A facility communication system integrates emerging technologies into a plant's communication and monitoring system. This system interacts with conventional communications systems, public address systems, walkie-talkies, and the like as well as the emerging Cellular Digital Packet Data technology and other wireless communication networks. While Cellular Digital Packet Data technology handles only data, in the near future other wireless communication technologies will feature voice in addition to data transmission capabilities. A facility communications system that includes these emerging wireless technologies is significant.
Closing the communication loop
The need to confirm or acknowledge a message is critical in most communication systems. At times, communicating to others that a specific message has been received is as important as the message itself. Communicating that a specific individual is going to respond to or handle the alert or message is often critical. Documenting that a message or alert was sent, the time it was sent, the specific alarm, who acknowledged it, and when the situation was corrected is also critical. A facility communication system provides each of these capabilities.
A facility communications system eliminates redundant responses to alarms and requests for support. At times it is not often clear who is to respond to an alarm situation. For each monitoring situation, the message is directed to the key personnel with the skills and capability to handle the issue. One of the functions that this new technology provides is closing the communication loop--when and who is responding to each message. A facility communication system requires someone to acknowledge the message or alarm. If a message is not acknowledged, the system continually rebroadcasts the alert or routes it to a different group of people until there is an acknowledgment via conventional telephone or by logging onto a computer.
An on-site cellular phone system, something relatively new to industrial facilities, closes the communication loop more tightly. When integrated with a facility communication system, an employee can acknowledge an alarm or a message from anywhere in a facility. These systems send voice and data messages to the same mobile phone and make possible bi-directional data communications.
What this means is that you can send a data message to a mobile cellular phone anywhere in a facility and the individual can respond to the message by sending data communication back to the communication system.
The communication system links to the source of the original message. If the originator was a programmable logic controller or some automation software, the response message can be instructions to change the operating parameters on the equipment. A cellular phone can now be used to change boiler pressures or flow rates from anywhere in a facility. This powerful capability will be available in the future on public cellular networks.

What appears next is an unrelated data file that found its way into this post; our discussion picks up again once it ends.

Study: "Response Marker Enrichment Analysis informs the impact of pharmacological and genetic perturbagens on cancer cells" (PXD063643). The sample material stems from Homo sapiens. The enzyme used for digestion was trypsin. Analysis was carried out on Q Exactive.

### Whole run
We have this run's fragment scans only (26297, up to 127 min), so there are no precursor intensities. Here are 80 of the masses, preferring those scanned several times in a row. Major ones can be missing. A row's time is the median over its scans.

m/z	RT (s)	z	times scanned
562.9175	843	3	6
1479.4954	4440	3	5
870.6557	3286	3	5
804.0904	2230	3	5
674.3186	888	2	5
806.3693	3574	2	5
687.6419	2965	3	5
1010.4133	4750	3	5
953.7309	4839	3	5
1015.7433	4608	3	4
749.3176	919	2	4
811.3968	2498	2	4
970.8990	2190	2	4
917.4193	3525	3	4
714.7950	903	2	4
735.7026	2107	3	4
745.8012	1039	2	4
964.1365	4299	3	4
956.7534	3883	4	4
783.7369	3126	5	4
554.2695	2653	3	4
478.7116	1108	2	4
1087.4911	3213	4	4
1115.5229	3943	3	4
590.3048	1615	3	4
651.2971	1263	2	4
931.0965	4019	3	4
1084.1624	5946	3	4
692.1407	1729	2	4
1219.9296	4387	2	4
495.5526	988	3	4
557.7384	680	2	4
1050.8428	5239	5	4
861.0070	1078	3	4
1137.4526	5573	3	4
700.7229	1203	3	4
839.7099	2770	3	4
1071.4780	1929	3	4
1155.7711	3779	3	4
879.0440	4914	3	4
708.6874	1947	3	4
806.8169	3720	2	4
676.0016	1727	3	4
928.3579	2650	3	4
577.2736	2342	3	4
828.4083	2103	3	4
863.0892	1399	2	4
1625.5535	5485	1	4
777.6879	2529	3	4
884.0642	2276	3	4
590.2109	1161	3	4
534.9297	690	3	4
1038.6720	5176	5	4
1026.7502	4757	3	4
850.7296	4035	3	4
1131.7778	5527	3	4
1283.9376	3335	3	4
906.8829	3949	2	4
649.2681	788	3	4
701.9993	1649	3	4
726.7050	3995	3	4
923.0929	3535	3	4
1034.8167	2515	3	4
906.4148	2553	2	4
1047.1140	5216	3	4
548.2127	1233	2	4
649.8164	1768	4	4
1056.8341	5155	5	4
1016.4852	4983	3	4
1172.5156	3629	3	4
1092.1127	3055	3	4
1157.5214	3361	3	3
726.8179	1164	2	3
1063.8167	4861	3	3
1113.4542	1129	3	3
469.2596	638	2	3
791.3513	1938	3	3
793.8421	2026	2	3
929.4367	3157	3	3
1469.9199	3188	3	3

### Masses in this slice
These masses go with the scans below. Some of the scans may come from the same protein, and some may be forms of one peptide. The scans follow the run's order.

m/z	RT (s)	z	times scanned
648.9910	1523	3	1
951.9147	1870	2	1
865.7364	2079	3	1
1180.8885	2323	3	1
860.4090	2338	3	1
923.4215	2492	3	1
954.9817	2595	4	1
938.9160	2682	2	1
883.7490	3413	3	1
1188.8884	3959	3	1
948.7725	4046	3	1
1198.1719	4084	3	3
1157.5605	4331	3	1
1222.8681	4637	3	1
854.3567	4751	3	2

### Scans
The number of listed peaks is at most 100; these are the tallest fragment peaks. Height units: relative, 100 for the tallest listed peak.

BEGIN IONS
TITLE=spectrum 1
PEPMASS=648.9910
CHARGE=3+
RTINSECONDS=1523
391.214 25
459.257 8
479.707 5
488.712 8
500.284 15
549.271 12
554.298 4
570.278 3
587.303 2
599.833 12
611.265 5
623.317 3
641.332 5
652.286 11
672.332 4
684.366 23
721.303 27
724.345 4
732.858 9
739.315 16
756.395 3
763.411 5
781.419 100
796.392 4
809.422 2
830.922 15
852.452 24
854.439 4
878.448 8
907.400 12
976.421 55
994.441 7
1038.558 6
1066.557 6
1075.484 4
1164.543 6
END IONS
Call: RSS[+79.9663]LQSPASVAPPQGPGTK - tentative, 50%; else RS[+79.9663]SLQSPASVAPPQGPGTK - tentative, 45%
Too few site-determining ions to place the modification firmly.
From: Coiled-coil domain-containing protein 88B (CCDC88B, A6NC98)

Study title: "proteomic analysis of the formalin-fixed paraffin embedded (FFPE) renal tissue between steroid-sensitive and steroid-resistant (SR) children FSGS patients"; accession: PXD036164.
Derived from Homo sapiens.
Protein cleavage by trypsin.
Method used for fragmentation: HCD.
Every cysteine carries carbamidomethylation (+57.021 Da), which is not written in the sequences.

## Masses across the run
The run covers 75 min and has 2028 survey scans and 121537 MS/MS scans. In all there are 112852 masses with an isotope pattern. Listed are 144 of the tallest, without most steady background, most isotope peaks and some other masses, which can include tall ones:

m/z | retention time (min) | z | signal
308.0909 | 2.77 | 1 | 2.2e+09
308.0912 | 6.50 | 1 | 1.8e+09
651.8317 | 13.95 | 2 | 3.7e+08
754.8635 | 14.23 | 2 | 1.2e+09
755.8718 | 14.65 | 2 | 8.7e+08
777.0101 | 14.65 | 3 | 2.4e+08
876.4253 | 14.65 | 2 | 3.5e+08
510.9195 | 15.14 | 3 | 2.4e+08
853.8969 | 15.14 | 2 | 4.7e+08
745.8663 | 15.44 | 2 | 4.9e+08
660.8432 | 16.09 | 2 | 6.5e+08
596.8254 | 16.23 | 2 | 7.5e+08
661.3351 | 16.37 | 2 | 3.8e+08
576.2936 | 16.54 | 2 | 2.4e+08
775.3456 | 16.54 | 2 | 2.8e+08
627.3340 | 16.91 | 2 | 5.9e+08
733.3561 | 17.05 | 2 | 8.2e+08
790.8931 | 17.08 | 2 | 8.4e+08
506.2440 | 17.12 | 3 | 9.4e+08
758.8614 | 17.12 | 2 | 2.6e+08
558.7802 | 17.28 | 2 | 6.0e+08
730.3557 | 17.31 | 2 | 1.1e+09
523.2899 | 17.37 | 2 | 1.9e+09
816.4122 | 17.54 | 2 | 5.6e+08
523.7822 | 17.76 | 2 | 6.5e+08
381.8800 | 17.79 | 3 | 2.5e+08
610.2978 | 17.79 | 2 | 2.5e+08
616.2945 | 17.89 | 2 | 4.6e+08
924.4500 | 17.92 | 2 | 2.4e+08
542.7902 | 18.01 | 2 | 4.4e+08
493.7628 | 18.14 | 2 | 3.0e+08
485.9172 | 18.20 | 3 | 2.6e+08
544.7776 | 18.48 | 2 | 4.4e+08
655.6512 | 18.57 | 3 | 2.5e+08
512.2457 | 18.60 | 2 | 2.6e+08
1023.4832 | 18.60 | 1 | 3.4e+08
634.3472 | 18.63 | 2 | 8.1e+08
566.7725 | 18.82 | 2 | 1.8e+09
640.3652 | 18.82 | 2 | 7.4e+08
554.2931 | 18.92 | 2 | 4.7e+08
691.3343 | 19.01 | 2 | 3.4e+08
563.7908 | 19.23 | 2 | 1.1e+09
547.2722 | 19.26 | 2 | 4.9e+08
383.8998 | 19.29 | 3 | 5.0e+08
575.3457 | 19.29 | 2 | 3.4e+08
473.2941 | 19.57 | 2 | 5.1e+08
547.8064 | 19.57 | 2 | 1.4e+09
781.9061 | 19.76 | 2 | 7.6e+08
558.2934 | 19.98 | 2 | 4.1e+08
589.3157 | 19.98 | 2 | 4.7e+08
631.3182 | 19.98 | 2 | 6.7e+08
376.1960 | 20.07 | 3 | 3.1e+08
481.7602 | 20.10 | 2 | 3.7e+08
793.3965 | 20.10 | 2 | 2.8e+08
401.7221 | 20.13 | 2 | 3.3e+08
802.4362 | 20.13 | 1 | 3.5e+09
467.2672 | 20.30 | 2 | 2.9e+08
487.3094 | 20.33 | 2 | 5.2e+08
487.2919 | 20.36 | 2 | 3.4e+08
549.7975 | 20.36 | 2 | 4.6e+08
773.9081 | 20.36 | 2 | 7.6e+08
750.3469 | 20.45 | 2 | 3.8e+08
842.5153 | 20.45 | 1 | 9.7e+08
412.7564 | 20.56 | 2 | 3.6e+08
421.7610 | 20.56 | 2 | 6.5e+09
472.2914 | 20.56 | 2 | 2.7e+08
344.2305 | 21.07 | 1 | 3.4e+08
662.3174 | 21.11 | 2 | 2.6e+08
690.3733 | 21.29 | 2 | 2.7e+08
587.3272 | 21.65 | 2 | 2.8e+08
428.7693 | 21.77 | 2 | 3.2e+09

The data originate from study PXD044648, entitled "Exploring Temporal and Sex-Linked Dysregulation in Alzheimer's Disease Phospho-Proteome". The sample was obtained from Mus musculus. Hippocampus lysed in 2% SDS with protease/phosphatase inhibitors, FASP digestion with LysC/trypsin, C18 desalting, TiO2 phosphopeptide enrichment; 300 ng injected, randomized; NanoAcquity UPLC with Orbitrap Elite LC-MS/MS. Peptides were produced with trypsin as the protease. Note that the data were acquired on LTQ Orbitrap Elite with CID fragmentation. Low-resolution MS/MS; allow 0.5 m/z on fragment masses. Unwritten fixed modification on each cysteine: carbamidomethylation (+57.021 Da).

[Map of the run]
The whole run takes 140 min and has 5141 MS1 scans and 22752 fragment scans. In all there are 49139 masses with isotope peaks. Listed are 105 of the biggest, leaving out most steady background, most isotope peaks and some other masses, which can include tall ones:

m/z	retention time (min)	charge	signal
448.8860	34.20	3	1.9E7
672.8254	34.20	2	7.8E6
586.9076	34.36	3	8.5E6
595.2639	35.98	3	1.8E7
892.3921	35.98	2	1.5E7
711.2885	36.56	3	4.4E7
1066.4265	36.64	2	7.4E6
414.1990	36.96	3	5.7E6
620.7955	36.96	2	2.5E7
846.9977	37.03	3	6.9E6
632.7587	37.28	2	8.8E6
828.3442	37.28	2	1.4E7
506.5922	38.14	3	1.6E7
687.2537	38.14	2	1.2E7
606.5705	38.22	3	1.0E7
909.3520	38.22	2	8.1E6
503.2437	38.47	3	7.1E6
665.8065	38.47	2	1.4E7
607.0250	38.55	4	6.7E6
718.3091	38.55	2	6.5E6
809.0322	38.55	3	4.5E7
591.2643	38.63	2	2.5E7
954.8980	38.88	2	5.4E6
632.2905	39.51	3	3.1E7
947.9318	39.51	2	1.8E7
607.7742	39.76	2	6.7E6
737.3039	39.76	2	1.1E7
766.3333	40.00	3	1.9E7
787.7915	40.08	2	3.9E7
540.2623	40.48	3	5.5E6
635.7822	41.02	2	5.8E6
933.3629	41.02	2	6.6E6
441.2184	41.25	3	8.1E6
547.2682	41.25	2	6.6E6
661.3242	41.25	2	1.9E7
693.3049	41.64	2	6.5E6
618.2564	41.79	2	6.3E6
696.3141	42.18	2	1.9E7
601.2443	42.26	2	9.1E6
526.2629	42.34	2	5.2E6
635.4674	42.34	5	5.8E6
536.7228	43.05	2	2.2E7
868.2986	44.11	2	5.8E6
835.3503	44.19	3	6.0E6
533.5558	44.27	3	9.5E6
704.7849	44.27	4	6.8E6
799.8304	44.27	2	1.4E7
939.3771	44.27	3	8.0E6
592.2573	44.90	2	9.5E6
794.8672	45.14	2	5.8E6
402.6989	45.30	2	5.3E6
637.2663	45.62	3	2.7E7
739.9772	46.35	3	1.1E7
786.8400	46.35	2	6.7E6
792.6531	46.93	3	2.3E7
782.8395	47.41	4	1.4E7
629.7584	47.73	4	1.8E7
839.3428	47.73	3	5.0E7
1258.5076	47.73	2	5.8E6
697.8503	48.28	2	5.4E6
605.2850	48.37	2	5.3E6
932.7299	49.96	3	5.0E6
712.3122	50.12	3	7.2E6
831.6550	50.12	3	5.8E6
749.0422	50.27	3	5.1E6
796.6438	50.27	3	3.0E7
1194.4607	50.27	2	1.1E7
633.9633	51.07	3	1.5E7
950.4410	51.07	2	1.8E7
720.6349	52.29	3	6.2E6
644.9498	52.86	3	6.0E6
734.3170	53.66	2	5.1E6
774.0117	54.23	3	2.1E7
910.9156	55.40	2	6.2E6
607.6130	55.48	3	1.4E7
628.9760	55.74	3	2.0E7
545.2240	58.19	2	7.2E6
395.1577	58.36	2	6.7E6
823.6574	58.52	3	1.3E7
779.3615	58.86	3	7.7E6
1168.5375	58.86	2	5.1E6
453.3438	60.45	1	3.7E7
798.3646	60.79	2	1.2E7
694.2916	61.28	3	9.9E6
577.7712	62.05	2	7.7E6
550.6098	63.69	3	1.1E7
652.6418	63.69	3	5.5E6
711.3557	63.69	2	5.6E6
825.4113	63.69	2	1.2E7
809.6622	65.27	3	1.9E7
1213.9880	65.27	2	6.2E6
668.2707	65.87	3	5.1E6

Most facility communications systems integrate with the newer CMMS packages to expand the functionality of these programs. It is possible to notify an individual or a group of service requirement on a set date or time. You pre-select notification times by the hour, week, month, year, or a combination of these variables.
A facility communication system tracks and records the entire communication process. For a routine maintenance requirement, once the appropriate individual or group gets the pre-set message, the system tracks the acknowledgment and notes who is taking responsibility for the action and when the required maintenance or service has been completed. The facility communication system automatically captured this information for retrieval in tabular or graphical format from any computer connected a local area network. If there is no local area network in the facility, then any stand-alone PC or laptop can retrieve the information.
Information detailing the number of maintenance requests or equipment failures, the locations, the day and the time of day, and the amount of time a piece of equipment is offline plays a valuable role in the allocation of maintenance resources. The value of the information grows when coupled with input about performance of scheduled maintenance activities. Retrieving this information as trend analysis charts or graphs is a built-in feature of the facility communication system.
You can also track occurrences in real-time as they happen. Graphs and charts update automatically as alerts or requests for support occur. The charts can be displayed on computer monitors, electronic display panels, or on flat panel displays strategically located throughout a plant. The charts and graphs can be printed for distribution or stored as historical files for later use.
A facility communication system brings a new dimension of control and security to the task of monitoring and tracking activity in a facility. These versatile systems integrate with a plant's existing systems and communications infrastructure and take inputs from a variety of sources throughout a facility. They also incorporate emerging communication technologies. You can prioritize alert and support requests and direct the message to the appropriate individual to handle the situation. Message acknowledgment and automatic capture of the entire message processes are valuable features of a facility communication system. This results in getting the right person to the right location at the right time.
An investment in a facility communication system pays for itself in less than six months. It is an investment with a tremendous potential for improving the productivity of plant maintenance and engineering resources. A facility communication system has a positive impact on other areas of a facility and has led to major improvements in a plant's overall performance.